Electric Vehicle Makers Are Quietly Switching to a Battery Type That Has Even Less Driving Range

As more car manufacturers race to try to produce electric cars, the cost of the batteries to power these cars can be prohibitive. But many manufacturers are considering using a cheaper kind of battery in order to cut costs and enable more production.

However, though using a cheaper kind of battery would be more cost-efficient, the battery range of vehicles would decrease, the Wall Street Journal reported.

The typical batteries used in American and European EVs are lithium-ion batteries. But these are made with very expensive materials such as cobalt, nickel and lithium, Reuters reported.

These materials have never been cheap, but the price has continued to increase over the last few years.

In September of 2022, cobalt cost about $51,603 per metric ton, Statista reported.

Nickel is currently costing just under $29,000 per metric ton, Trading Economics reported.

Along with the high prices, the U.S. has also required EV manufacturers to start getting more of their material from North America, which is one more expensive step, CNBC News reported in August.

“The result: new cost pressures for what was already an expensive process,” CNBC noted.

In light of these costs, manufacturers are now considering switching to lithium-iron-phosphate batteries (LFP). These are the most commonly used battery in Chinese EVs, the Journal reported.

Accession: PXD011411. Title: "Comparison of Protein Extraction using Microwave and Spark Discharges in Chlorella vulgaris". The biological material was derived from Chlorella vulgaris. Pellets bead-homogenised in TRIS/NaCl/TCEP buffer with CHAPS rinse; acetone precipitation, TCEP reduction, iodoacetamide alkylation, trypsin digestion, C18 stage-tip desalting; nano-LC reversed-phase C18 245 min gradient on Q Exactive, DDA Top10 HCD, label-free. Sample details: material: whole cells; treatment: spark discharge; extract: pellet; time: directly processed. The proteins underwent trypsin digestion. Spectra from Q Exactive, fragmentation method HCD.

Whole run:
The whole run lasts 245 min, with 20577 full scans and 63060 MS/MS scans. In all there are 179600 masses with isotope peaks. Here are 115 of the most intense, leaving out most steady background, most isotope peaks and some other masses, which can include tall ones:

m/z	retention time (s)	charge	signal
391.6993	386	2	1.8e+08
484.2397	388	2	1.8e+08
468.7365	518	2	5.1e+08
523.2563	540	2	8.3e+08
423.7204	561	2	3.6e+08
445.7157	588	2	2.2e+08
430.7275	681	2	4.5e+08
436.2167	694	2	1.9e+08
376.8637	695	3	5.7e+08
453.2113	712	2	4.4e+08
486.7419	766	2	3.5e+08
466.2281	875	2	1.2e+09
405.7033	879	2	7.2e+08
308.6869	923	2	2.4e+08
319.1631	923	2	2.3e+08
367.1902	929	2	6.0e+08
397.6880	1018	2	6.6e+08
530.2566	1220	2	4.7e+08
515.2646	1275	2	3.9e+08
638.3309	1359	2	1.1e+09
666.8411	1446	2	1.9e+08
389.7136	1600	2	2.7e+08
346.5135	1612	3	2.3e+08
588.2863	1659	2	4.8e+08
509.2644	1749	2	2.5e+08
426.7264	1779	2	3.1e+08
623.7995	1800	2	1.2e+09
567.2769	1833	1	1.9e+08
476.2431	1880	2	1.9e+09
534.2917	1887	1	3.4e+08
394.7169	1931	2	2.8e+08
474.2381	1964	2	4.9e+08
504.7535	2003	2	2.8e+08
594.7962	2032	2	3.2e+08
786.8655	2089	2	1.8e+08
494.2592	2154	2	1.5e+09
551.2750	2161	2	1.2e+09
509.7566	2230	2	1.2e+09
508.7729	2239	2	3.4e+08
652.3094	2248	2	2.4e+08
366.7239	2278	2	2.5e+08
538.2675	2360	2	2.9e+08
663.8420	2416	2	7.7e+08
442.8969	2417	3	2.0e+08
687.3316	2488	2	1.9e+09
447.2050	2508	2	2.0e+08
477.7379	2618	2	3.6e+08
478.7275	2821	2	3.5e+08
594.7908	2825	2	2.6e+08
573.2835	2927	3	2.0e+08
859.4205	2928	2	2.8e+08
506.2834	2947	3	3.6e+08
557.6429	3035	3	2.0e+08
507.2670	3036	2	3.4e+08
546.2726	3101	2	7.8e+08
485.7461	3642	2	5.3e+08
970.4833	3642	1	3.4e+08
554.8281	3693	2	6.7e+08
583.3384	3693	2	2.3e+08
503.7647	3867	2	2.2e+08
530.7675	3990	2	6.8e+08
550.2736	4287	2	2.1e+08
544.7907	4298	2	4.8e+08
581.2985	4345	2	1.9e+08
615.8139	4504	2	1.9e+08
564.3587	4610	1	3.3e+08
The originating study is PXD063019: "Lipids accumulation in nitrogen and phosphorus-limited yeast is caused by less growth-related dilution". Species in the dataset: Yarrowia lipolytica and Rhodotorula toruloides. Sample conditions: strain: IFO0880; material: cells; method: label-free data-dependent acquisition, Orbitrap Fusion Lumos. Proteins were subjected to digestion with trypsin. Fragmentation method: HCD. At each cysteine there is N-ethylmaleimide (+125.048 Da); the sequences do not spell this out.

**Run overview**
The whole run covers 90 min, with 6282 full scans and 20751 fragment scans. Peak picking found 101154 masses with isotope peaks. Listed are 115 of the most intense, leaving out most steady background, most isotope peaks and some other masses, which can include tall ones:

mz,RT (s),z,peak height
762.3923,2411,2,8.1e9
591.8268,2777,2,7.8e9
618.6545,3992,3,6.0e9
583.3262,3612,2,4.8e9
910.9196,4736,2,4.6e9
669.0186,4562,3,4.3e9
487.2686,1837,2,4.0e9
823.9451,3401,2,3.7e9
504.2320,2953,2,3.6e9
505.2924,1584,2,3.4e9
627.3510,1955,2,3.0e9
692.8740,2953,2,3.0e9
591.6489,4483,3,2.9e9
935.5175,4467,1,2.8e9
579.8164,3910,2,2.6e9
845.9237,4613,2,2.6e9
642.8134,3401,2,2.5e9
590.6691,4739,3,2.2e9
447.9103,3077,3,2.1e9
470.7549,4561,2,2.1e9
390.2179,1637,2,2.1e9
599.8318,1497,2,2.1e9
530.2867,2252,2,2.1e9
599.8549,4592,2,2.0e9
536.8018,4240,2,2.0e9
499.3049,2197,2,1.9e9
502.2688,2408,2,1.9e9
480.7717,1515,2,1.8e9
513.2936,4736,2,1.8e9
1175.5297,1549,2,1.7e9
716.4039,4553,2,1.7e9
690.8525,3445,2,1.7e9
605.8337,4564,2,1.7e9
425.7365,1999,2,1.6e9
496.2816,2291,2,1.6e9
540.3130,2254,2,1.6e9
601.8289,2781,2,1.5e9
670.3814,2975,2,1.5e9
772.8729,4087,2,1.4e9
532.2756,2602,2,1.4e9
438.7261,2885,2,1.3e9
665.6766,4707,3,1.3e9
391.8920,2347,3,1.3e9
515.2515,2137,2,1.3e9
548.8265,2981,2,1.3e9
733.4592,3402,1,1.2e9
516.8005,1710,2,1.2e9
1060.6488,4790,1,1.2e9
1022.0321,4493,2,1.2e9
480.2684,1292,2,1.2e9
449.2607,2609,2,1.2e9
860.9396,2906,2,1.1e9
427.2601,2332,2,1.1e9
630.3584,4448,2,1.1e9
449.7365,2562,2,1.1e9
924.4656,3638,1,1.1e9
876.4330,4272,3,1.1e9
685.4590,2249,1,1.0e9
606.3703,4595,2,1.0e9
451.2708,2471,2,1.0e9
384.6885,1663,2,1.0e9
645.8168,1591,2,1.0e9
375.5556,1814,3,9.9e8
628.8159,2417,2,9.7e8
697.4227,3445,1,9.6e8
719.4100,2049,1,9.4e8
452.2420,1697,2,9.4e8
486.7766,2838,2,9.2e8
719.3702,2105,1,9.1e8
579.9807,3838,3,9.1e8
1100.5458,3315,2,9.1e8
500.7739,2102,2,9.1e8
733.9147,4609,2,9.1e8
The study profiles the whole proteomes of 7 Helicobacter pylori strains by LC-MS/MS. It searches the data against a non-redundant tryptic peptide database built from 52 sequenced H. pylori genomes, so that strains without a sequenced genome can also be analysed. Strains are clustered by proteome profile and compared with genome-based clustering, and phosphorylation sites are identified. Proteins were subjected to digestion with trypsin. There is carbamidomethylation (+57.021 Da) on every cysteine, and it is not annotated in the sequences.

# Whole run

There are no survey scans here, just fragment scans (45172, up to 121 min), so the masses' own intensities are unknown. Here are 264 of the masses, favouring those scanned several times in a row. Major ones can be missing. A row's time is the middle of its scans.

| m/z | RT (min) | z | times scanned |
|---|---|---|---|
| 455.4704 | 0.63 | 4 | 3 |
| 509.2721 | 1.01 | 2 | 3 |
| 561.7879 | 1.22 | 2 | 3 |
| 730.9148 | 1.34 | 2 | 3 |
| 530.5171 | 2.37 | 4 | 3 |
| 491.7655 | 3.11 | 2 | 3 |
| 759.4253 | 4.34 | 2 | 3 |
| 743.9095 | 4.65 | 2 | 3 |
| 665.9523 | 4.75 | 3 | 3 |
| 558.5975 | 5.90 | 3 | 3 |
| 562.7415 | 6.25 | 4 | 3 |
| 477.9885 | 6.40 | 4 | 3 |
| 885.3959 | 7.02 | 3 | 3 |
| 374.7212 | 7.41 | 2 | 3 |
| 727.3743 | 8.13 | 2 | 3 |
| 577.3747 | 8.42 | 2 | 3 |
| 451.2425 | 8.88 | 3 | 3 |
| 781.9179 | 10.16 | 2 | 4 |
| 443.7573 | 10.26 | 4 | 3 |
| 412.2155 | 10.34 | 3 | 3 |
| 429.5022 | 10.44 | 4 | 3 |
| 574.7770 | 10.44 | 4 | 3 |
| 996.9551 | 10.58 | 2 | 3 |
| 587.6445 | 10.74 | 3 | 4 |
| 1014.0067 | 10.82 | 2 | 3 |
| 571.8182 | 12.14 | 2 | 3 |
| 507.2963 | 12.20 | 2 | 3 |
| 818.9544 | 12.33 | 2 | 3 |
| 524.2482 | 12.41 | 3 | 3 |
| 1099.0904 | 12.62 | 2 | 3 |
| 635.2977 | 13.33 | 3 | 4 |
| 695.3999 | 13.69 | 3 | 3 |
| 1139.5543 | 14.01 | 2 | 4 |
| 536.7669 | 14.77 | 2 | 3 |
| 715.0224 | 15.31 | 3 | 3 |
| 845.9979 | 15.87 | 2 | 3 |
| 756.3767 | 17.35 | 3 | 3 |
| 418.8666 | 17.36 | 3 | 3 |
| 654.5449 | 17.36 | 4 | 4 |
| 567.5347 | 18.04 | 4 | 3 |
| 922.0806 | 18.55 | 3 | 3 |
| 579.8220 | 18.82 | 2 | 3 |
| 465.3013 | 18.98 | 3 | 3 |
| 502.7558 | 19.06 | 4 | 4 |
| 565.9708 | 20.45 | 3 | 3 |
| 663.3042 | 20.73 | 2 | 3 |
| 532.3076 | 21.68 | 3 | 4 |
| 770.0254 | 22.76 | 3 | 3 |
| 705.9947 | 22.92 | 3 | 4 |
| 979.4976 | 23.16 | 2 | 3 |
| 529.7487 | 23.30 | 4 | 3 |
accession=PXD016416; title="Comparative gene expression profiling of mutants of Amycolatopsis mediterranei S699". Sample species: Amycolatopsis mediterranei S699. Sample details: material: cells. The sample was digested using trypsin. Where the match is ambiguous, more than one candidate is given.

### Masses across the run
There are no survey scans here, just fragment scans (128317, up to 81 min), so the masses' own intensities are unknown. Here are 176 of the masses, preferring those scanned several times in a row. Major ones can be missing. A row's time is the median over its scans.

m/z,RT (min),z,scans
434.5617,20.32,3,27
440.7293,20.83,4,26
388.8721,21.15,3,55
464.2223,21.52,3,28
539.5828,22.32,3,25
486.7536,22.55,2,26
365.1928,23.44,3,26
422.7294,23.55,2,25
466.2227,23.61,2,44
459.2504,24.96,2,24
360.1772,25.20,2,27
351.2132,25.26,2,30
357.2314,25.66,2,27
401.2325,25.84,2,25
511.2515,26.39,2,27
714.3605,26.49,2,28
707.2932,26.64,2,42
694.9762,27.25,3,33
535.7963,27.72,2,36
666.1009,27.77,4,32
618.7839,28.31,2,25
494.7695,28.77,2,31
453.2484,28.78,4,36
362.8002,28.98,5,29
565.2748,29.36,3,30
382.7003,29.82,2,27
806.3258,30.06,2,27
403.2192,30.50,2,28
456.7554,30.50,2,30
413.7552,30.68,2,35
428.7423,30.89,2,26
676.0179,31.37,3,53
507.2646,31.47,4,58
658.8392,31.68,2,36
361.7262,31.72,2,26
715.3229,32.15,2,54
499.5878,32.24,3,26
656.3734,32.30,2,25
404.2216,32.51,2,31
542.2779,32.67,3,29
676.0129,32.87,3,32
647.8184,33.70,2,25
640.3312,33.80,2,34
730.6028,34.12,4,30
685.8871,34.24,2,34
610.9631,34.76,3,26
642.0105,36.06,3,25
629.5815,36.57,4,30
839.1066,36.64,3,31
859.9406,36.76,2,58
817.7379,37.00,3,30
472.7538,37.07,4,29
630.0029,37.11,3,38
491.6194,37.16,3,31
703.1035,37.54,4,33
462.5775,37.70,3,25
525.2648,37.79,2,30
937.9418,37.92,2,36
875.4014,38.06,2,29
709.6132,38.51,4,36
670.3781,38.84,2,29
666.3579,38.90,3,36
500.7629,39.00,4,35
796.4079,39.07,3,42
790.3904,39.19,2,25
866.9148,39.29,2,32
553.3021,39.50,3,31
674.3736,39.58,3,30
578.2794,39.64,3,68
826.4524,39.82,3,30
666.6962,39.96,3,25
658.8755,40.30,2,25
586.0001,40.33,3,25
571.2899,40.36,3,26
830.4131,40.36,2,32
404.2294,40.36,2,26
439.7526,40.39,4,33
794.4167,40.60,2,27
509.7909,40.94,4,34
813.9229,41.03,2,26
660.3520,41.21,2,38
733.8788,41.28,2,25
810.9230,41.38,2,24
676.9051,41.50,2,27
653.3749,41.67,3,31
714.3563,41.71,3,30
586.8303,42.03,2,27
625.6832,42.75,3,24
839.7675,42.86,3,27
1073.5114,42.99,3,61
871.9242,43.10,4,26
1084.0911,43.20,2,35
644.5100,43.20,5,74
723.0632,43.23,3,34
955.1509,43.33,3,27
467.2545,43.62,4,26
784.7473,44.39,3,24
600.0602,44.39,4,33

Due to the use of iron and phosphate, the batteries would thus be cheaper.

Iron only costs $92.29 per metric ton, currently, according to Daily Metal Prices.

Meanwhile, phosphate rock cost about $317.50 per metric ton at the end of October, GlobalEconomy.com reported.

One benefit of these batteries that use iron is that they are less flammable, which has been an issue with lithium-ion batteries, the Journal reported.

But the tradeoff of having a lower driving range for EVs in order to have these cheaper batteries is something that manufacturers are trying to find a way around by playing with the design behind the popular Chinese LFP batteries in order to make them last longer, the Journal added.

One other significant downside to the increased use of LFP batteries in the West, however, is that it will force the producers in Europe and the U.S. to really rely on China.

“[T]he supply hub for LFP cells is heavily concentrated in China, leaving auto makers more dependent on Chinese battery supplies at a time when the industry is trying to wean itself from dependence on China for EV technology,” the Journal explained.

But the incentive of lower costs appears to be very enticing to manufacturers, despite any of the apparent drawbacks.

“We underestimated the LFP use case. Iron batteries will go global,” research from Tim Bush, an equity analyst and EV battery researcher, read, according to the Journal.

Along with the LFP batteries, Reuters also reported that there might even be a shift to sodium-ion and lithium-sulfur batteries in the coming years since “that could be up to two-thirds cheaper than today’s lithium-ion cells,” the outlet noted.

Reuters noted that the sodium-ion and lithium-sulfur batteries are still being tested and need some serious improvement, but it seems to be one more sign of an increasing scramble among EV producers to innovate and find ways to cut costs.

This article appeared originally on The Western Journal.